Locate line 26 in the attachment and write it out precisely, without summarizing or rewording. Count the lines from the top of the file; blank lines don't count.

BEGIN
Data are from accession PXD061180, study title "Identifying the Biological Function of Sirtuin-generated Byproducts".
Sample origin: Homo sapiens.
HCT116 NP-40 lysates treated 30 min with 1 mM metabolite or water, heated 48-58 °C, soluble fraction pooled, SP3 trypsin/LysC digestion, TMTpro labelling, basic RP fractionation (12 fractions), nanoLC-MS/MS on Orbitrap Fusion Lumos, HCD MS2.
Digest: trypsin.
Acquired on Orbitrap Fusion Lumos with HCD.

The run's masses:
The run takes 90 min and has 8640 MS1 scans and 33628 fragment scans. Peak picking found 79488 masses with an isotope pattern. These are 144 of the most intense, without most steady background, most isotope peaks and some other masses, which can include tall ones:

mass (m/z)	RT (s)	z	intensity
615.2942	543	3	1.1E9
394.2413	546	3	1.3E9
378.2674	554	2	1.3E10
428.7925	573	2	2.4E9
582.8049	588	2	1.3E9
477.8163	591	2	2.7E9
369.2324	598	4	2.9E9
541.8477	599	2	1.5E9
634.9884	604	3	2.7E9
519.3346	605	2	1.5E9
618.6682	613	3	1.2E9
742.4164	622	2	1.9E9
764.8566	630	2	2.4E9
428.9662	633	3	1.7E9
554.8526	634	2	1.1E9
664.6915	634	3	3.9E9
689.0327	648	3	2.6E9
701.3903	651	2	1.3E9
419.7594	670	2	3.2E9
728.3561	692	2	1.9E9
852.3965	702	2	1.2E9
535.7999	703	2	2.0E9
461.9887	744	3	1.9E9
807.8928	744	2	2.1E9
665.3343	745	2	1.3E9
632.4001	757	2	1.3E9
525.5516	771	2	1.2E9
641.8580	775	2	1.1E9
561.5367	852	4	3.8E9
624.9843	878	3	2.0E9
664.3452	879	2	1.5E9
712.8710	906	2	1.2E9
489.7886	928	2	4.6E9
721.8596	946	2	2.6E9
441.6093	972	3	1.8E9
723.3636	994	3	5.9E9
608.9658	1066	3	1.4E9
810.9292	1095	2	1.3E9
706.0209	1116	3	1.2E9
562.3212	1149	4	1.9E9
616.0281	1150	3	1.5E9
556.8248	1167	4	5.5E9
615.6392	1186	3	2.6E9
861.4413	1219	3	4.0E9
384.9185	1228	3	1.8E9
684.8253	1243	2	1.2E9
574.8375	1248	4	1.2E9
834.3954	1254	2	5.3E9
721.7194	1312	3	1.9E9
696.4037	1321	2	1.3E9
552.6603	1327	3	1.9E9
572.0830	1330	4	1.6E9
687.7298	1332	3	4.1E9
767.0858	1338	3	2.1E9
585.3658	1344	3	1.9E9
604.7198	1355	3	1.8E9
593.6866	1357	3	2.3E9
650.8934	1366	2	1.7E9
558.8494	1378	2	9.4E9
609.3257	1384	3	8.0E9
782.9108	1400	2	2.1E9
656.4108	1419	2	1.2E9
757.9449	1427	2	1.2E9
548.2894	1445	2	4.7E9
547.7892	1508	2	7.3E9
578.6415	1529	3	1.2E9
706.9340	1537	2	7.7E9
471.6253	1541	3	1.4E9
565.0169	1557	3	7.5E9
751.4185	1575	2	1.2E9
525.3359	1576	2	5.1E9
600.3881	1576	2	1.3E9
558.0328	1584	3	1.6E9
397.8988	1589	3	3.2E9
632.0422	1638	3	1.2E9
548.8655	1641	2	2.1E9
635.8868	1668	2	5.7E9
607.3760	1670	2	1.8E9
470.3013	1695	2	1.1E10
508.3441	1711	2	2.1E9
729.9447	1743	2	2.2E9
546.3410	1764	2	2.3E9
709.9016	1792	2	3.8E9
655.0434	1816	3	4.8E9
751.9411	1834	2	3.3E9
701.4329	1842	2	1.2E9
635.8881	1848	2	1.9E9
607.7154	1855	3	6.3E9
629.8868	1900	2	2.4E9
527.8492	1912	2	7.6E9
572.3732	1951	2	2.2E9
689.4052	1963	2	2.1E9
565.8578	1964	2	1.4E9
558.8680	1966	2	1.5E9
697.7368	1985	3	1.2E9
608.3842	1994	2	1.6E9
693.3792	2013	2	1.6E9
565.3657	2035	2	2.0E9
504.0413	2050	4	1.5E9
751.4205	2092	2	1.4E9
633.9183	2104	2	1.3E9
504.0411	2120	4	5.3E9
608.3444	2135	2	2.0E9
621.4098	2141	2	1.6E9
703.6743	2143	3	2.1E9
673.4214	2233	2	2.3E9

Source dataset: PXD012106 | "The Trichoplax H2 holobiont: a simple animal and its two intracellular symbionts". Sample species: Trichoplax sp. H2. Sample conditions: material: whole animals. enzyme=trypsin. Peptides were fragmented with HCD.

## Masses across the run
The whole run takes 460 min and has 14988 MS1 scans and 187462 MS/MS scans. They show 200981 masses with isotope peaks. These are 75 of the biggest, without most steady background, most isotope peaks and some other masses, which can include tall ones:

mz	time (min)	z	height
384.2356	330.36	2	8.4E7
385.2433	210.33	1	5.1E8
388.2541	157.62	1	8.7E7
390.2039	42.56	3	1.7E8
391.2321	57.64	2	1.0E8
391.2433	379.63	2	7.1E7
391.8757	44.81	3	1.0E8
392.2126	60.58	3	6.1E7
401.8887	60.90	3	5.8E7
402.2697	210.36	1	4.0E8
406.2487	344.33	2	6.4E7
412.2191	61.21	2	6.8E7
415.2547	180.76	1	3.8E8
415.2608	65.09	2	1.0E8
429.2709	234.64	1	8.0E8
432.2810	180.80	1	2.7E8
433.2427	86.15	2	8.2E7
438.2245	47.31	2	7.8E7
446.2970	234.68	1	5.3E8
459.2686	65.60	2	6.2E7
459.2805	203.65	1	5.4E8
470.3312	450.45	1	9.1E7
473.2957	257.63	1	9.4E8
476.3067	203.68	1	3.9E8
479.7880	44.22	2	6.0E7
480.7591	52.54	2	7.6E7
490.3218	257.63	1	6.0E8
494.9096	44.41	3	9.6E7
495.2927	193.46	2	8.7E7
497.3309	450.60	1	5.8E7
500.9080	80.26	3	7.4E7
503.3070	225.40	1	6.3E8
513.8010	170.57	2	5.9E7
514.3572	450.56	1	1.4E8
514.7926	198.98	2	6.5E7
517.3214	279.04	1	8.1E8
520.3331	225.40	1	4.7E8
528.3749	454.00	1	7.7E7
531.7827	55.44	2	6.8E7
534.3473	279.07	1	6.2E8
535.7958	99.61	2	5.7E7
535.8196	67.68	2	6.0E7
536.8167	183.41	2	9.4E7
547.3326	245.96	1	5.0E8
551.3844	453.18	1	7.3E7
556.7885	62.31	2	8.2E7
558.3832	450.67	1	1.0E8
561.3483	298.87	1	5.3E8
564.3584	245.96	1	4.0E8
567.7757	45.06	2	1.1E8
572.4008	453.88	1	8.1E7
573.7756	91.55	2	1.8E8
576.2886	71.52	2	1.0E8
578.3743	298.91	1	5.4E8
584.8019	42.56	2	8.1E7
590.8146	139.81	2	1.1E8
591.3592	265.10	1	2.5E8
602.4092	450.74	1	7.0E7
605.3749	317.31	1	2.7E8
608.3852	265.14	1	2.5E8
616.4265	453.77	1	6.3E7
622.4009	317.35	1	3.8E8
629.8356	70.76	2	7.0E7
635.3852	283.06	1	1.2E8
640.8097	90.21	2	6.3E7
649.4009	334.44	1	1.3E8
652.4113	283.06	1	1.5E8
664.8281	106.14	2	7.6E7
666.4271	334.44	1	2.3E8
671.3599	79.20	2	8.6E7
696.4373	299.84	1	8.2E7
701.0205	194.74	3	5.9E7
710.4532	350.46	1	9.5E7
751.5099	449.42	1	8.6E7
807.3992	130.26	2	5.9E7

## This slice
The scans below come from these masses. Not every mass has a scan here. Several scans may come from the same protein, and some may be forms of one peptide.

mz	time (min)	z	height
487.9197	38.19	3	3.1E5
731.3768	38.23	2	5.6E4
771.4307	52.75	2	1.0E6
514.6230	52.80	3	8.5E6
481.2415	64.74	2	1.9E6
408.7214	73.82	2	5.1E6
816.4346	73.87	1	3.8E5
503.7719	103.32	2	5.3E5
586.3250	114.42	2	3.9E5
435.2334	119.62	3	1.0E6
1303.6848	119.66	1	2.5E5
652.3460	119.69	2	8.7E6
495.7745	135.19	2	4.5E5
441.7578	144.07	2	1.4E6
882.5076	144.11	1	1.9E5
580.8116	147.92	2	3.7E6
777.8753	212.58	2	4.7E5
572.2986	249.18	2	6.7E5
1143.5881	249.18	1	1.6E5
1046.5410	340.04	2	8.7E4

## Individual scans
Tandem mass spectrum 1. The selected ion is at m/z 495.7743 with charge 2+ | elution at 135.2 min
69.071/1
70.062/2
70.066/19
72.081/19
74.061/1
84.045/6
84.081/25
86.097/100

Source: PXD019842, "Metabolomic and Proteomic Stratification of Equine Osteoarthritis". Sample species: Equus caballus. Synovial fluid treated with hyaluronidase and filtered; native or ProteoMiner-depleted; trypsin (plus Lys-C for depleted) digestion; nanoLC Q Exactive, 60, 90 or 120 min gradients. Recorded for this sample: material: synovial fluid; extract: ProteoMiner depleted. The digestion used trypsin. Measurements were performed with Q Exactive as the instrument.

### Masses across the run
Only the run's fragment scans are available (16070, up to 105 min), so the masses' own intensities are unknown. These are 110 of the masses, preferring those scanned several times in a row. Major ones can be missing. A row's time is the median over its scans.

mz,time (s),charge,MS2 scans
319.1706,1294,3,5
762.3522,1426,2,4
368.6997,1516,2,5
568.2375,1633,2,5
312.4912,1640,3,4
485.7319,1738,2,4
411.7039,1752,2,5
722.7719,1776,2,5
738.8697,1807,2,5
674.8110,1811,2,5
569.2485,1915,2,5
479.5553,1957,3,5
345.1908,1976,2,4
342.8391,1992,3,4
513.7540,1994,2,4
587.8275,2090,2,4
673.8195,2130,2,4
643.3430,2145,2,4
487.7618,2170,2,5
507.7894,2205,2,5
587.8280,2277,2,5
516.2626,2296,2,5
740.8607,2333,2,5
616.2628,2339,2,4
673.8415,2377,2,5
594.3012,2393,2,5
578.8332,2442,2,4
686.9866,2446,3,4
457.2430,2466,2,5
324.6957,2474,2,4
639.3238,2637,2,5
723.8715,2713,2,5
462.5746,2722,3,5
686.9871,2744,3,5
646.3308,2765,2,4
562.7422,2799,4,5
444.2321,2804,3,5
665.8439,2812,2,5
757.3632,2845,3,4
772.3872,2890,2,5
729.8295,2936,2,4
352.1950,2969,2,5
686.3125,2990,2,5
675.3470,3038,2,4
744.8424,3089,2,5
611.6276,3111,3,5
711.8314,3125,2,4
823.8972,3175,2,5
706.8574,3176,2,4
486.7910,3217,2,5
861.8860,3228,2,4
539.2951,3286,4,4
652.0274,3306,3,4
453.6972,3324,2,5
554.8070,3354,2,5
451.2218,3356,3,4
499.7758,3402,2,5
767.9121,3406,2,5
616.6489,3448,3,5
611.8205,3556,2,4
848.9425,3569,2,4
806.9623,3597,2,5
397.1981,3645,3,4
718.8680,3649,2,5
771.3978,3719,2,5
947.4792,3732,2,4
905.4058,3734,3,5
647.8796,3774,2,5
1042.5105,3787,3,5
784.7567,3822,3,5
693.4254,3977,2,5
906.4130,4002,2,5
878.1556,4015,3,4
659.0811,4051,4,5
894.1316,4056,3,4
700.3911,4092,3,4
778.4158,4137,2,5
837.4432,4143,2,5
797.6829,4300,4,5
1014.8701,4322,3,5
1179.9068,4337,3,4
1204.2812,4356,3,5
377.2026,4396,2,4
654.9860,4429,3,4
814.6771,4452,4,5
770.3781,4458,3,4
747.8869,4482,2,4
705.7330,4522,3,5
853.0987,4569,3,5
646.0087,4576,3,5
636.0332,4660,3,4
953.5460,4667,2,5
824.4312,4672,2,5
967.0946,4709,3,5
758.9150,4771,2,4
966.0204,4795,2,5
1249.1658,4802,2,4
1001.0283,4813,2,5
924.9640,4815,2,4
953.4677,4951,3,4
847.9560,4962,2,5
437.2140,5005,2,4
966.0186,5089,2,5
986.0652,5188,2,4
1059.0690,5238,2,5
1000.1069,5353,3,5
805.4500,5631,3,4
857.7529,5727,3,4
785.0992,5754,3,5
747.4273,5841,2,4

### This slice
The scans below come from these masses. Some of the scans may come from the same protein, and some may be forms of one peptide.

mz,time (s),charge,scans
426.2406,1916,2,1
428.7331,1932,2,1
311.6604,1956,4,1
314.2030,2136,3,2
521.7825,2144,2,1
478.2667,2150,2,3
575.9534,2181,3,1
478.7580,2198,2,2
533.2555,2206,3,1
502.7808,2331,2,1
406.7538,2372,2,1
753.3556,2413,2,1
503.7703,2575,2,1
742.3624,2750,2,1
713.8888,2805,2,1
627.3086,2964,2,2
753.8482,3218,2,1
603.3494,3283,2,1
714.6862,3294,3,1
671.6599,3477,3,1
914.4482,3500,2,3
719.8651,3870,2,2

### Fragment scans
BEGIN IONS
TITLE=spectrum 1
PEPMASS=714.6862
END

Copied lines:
701.3903	651	2	1.3E9